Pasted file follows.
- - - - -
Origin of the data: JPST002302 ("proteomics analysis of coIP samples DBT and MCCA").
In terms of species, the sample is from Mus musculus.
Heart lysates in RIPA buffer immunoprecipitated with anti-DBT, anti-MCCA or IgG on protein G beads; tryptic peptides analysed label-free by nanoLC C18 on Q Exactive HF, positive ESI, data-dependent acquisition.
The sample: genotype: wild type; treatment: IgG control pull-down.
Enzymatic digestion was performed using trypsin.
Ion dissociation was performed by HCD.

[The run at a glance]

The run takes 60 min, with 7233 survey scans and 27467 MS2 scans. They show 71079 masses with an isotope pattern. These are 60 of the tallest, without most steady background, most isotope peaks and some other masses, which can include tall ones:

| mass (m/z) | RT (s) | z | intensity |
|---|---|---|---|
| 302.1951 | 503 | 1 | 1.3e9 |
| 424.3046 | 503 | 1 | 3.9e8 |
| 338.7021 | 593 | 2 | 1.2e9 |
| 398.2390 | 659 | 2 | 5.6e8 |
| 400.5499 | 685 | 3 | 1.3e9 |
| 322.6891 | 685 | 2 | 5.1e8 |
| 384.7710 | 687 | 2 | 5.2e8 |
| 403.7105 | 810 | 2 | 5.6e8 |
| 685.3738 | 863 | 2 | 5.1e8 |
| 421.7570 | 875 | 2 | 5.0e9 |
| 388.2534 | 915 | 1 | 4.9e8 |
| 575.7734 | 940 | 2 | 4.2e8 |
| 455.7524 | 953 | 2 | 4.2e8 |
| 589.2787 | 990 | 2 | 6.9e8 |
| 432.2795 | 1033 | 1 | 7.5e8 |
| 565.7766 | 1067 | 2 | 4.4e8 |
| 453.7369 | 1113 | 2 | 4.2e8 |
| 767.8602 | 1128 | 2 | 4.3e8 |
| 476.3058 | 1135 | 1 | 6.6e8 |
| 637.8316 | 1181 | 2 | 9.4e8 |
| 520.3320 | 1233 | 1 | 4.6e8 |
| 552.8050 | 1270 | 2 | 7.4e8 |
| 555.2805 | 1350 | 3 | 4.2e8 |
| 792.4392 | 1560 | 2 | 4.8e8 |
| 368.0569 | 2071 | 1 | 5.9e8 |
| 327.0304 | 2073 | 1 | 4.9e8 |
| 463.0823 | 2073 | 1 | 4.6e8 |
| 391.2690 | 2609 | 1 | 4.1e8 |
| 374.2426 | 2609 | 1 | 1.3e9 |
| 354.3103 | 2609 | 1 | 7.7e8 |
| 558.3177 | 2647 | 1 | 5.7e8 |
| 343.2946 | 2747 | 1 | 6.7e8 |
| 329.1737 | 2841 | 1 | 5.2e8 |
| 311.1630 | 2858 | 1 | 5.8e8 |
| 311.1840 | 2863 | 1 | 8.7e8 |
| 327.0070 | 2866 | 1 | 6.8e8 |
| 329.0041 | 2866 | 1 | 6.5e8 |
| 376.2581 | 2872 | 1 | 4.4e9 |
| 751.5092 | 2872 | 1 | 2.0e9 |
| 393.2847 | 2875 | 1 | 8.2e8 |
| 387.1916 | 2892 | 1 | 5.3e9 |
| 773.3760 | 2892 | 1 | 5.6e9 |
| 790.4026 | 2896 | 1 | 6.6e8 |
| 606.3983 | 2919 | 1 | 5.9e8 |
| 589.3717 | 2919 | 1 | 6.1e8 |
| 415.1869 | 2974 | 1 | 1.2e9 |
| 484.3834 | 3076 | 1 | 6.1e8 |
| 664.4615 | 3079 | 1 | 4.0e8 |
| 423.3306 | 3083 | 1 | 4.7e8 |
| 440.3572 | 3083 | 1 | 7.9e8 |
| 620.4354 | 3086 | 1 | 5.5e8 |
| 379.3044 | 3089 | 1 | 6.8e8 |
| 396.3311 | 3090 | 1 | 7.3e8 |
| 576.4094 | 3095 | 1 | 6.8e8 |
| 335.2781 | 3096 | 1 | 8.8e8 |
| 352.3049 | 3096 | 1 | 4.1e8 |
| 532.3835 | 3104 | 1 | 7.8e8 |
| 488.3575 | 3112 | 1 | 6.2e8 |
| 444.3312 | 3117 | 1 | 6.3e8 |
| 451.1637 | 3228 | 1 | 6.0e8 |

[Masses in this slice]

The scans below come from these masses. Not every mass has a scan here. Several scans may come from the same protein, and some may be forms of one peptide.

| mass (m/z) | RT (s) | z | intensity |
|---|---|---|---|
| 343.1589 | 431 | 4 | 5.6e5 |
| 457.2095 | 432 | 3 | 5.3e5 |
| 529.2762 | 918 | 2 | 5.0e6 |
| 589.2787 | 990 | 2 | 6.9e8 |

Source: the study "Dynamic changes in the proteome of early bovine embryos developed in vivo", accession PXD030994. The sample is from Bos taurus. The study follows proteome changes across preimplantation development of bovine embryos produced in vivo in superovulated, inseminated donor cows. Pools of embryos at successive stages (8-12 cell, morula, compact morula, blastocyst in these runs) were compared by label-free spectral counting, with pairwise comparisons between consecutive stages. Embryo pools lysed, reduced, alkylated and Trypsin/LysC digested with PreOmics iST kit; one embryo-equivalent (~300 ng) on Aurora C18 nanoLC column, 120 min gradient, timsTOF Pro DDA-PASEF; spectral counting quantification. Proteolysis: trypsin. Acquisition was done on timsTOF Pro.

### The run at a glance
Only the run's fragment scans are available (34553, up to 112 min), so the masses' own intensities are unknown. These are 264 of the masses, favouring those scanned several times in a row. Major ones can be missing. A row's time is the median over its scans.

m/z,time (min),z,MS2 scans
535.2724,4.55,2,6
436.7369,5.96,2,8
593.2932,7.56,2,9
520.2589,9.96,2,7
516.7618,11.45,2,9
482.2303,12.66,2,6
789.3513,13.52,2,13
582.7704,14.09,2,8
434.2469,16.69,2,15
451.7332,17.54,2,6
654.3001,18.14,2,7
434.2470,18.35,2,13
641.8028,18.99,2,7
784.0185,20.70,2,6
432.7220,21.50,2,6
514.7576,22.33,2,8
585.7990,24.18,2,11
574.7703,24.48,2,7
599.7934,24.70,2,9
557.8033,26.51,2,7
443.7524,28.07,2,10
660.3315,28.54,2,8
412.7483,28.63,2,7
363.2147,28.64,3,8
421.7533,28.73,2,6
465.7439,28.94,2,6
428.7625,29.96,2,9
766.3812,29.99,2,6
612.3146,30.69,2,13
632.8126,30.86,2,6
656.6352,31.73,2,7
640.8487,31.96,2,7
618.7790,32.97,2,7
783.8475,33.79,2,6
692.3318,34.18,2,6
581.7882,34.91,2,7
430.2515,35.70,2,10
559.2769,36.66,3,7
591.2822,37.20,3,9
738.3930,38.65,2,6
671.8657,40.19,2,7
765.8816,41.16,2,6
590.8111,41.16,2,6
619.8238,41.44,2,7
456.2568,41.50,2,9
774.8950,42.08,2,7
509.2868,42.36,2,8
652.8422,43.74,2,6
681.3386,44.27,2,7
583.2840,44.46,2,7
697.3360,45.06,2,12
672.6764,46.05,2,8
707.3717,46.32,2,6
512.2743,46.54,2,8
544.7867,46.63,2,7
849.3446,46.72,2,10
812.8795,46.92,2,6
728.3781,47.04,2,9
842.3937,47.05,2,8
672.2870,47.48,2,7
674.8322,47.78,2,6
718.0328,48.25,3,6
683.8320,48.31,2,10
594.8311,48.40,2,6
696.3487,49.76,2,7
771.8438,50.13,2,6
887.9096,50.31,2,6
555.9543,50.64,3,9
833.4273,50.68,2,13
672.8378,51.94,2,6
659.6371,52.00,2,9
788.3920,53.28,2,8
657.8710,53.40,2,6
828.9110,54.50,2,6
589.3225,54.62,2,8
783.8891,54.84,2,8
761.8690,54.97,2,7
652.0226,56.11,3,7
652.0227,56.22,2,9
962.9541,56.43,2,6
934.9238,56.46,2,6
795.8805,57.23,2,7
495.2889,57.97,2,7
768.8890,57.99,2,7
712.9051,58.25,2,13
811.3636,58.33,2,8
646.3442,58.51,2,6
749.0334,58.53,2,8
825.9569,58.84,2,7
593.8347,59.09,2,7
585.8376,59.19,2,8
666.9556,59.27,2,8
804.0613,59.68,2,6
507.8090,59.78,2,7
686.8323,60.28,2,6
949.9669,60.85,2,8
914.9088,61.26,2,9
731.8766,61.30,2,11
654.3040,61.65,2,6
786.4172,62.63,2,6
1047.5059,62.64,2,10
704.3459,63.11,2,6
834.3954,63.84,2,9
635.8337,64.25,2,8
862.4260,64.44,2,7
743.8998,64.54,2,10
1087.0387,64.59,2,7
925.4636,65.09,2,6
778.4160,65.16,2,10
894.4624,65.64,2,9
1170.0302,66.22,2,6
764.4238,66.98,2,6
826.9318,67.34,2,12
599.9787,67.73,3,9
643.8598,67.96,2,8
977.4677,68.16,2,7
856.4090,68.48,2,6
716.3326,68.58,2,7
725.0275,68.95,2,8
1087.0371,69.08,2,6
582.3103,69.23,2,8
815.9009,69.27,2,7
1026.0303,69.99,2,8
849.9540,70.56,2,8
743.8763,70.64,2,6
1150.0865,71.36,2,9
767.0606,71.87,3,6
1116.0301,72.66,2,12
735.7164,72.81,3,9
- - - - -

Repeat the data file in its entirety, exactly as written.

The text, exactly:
Origin of the data: JPST002302 ("proteomics analysis of coIP samples DBT and MCCA").
In terms of species, the sample is from Mus musculus.
Heart lysates in RIPA buffer immunoprecipitated with anti-DBT, anti-MCCA or IgG on protein G beads; tryptic peptides analysed label-free by nanoLC C18 on Q Exactive HF, positive ESI, data-dependent acquisition.
The sample: genotype: wild type; treatment: IgG control pull-down.
Enzymatic digestion was performed using trypsin.
Ion dissociation was performed by HCD.

[The run at a glance]

The run takes 60 min, with 7233 survey scans and 27467 MS2 scans. They show 71079 masses with an isotope pattern. These are 60 of the tallest, without most steady background, most isotope peaks and some other masses, which can include tall ones:

| mass (m/z) | RT (s) | z | intensity |
|---|---|---|---|
| 302.1951 | 503 | 1 | 1.3e9 |
| 424.3046 | 503 | 1 | 3.9e8 |
| 338.7021 | 593 | 2 | 1.2e9 |
| 398.2390 | 659 | 2 | 5.6e8 |
| 400.5499 | 685 | 3 | 1.3e9 |
| 322.6891 | 685 | 2 | 5.1e8 |
| 384.7710 | 687 | 2 | 5.2e8 |
| 403.7105 | 810 | 2 | 5.6e8 |
| 685.3738 | 863 | 2 | 5.1e8 |
| 421.7570 | 875 | 2 | 5.0e9 |
| 388.2534 | 915 | 1 | 4.9e8 |
| 575.7734 | 940 | 2 | 4.2e8 |
| 455.7524 | 953 | 2 | 4.2e8 |
| 589.2787 | 990 | 2 | 6.9e8 |
| 432.2795 | 1033 | 1 | 7.5e8 |
| 565.7766 | 1067 | 2 | 4.4e8 |
| 453.7369 | 1113 | 2 | 4.2e8 |
| 767.8602 | 1128 | 2 | 4.3e8 |
| 476.3058 | 1135 | 1 | 6.6e8 |
| 637.8316 | 1181 | 2 | 9.4e8 |
| 520.3320 | 1233 | 1 | 4.6e8 |
| 552.8050 | 1270 | 2 | 7.4e8 |
| 555.2805 | 1350 | 3 | 4.2e8 |
| 792.4392 | 1560 | 2 | 4.8e8 |
| 368.0569 | 2071 | 1 | 5.9e8 |
| 327.0304 | 2073 | 1 | 4.9e8 |
| 463.0823 | 2073 | 1 | 4.6e8 |
| 391.2690 | 2609 | 1 | 4.1e8 |
| 374.2426 | 2609 | 1 | 1.3e9 |
| 354.3103 | 2609 | 1 | 7.7e8 |
| 558.3177 | 2647 | 1 | 5.7e8 |
| 343.2946 | 2747 | 1 | 6.7e8 |
| 329.1737 | 2841 | 1 | 5.2e8 |
| 311.1630 | 2858 | 1 | 5.8e8 |
| 311.1840 | 2863 | 1 | 8.7e8 |
| 327.0070 | 2866 | 1 | 6.8e8 |
| 329.0041 | 2866 | 1 | 6.5e8 |
| 376.2581 | 2872 | 1 | 4.4e9 |
| 751.5092 | 2872 | 1 | 2.0e9 |
| 393.2847 | 2875 | 1 | 8.2e8 |
| 387.1916 | 2892 | 1 | 5.3e9 |
| 773.3760 | 2892 | 1 | 5.6e9 |
| 790.4026 | 2896 | 1 | 6.6e8 |
| 606.3983 | 2919 | 1 | 5.9e8 |
| 589.3717 | 2919 | 1 | 6.1e8 |
| 415.1869 | 2974 | 1 | 1.2e9 |
| 484.3834 | 3076 | 1 | 6.1e8 |
| 664.4615 | 3079 | 1 | 4.0e8 |
| 423.3306 | 3083 | 1 | 4.7e8 |
| 440.3572 | 3083 | 1 | 7.9e8 |
| 620.4354 | 3086 | 1 | 5.5e8 |
| 379.3044 | 3089 | 1 | 6.8e8 |
| 396.3311 | 3090 | 1 | 7.3e8 |
| 576.4094 | 3095 | 1 | 6.8e8 |
| 335.2781 | 3096 | 1 | 8.8e8 |
| 352.3049 | 3096 | 1 | 4.1e8 |
| 532.3835 | 3104 | 1 | 7.8e8 |
| 488.3575 | 3112 | 1 | 6.2e8 |
| 444.3312 | 3117 | 1 | 6.3e8 |
| 451.1637 | 3228 | 1 | 6.0e8 |

[Masses in this slice]

The scans below come from these masses. Not every mass has a scan here. Several scans may come from the same protein, and some may be forms of one peptide.

| mass (m/z) | RT (s) | z | intensity |
|---|---|---|---|
| 343.1589 | 431 | 4 | 5.6e5 |
| 457.2095 | 432 | 3 | 5.3e5 |
| 529.2762 | 918 | 2 | 5.0e6 |
| 589.2787 | 990 | 2 | 6.9e8 |

Source: the study "Dynamic changes in the proteome of early bovine embryos developed in vivo", accession PXD030994. The sample is from Bos taurus. The study follows proteome changes across preimplantation development of bovine embryos produced in vivo in superovulated, inseminated donor cows. Pools of embryos at successive stages (8-12 cell, morula, compact morula, blastocyst in these runs) were compared by label-free spectral counting, with pairwise comparisons between consecutive stages. Embryo pools lysed, reduced, alkylated and Trypsin/LysC digested with PreOmics iST kit; one embryo-equivalent (~300 ng) on Aurora C18 nanoLC column, 120 min gradient, timsTOF Pro DDA-PASEF; spectral counting quantification. Proteolysis: trypsin. Acquisition was done on timsTOF Pro.

### The run at a glance
Only the run's fragment scans are available (34553, up to 112 min), so the masses' own intensities are unknown. These are 264 of the masses, favouring those scanned several times in a row. Major ones can be missing. A row's time is the median over its scans.

m/z,time (min),z,MS2 scans
535.2724,4.55,2,6
436.7369,5.96,2,8
593.2932,7.56,2,9
520.2589,9.96,2,7
516.7618,11.45,2,9
482.2303,12.66,2,6
789.3513,13.52,2,13
582.7704,14.09,2,8
434.2469,16.69,2,15
451.7332,17.54,2,6
654.3001,18.14,2,7
434.2470,18.35,2,13
641.8028,18.99,2,7
784.0185,20.70,2,6
432.7220,21.50,2,6
514.7576,22.33,2,8
585.7990,24.18,2,11
574.7703,24.48,2,7
599.7934,24.70,2,9
557.8033,26.51,2,7
443.7524,28.07,2,10
660.3315,28.54,2,8
412.7483,28.63,2,7
363.2147,28.64,3,8
421.7533,28.73,2,6
465.7439,28.94,2,6
428.7625,29.96,2,9
766.3812,29.99,2,6
612.3146,30.69,2,13
632.8126,30.86,2,6
656.6352,31.73,2,7
640.8487,31.96,2,7
618.7790,32.97,2,7
783.8475,33.79,2,6
692.3318,34.18,2,6
581.7882,34.91,2,7
430.2515,35.70,2,10
559.2769,36.66,3,7
591.2822,37.20,3,9
738.3930,38.65,2,6
671.8657,40.19,2,7
765.8816,41.16,2,6
590.8111,41.16,2,6
619.8238,41.44,2,7
456.2568,41.50,2,9
774.8950,42.08,2,7
509.2868,42.36,2,8
652.8422,43.74,2,6
681.3386,44.27,2,7
583.2840,44.46,2,7
697.3360,45.06,2,12
672.6764,46.05,2,8
707.3717,46.32,2,6
512.2743,46.54,2,8
544.7867,46.63,2,7
849.3446,46.72,2,10
812.8795,46.92,2,6
728.3781,47.04,2,9
842.3937,47.05,2,8
672.2870,47.48,2,7
674.8322,47.78,2,6
718.0328,48.25,3,6
683.8320,48.31,2,10
594.8311,48.40,2,6
696.3487,49.76,2,7
771.8438,50.13,2,6
887.9096,50.31,2,6
555.9543,50.64,3,9
833.4273,50.68,2,13
672.8378,51.94,2,6
659.6371,52.00,2,9
788.3920,53.28,2,8
657.8710,53.40,2,6
828.9110,54.50,2,6
589.3225,54.62,2,8
783.8891,54.84,2,8
761.8690,54.97,2,7
652.0226,56.11,3,7
652.0227,56.22,2,9
962.9541,56.43,2,6
934.9238,56.46,2,6
795.8805,57.23,2,7
495.2889,57.97,2,7
768.8890,57.99,2,7
712.9051,58.25,2,13
811.3636,58.33,2,8
646.3442,58.51,2,6
749.0334,58.53,2,8
825.9569,58.84,2,7
593.8347,59.09,2,7
585.8376,59.19,2,8
666.9556,59.27,2,8
804.0613,59.68,2,6
507.8090,59.78,2,7
686.8323,60.28,2,6
949.9669,60.85,2,8
914.9088,61.26,2,9
731.8766,61.30,2,11
654.3040,61.65,2,6
786.4172,62.63,2,6
1047.5059,62.64,2,10
704.3459,63.11,2,6
834.3954,63.84,2,9
635.8337,64.25,2,8
862.4260,64.44,2,7
743.8998,64.54,2,10
1087.0387,64.59,2,7
925.4636,65.09,2,6
778.4160,65.16,2,10
894.4624,65.64,2,9
1170.0302,66.22,2,6
764.4238,66.98,2,6
826.9318,67.34,2,12
599.9787,67.73,3,9
643.8598,67.96,2,8
977.4677,68.16,2,7
856.4090,68.48,2,6
716.3326,68.58,2,7
725.0275,68.95,2,8
1087.0371,69.08,2,6
582.3103,69.23,2,8
815.9009,69.27,2,7
1026.0303,69.99,2,8
849.9540,70.56,2,8
743.8763,70.64,2,6
1150.0865,71.36,2,9
767.0606,71.87,3,6
1116.0301,72.66,2,12
735.7164,72.81,3,9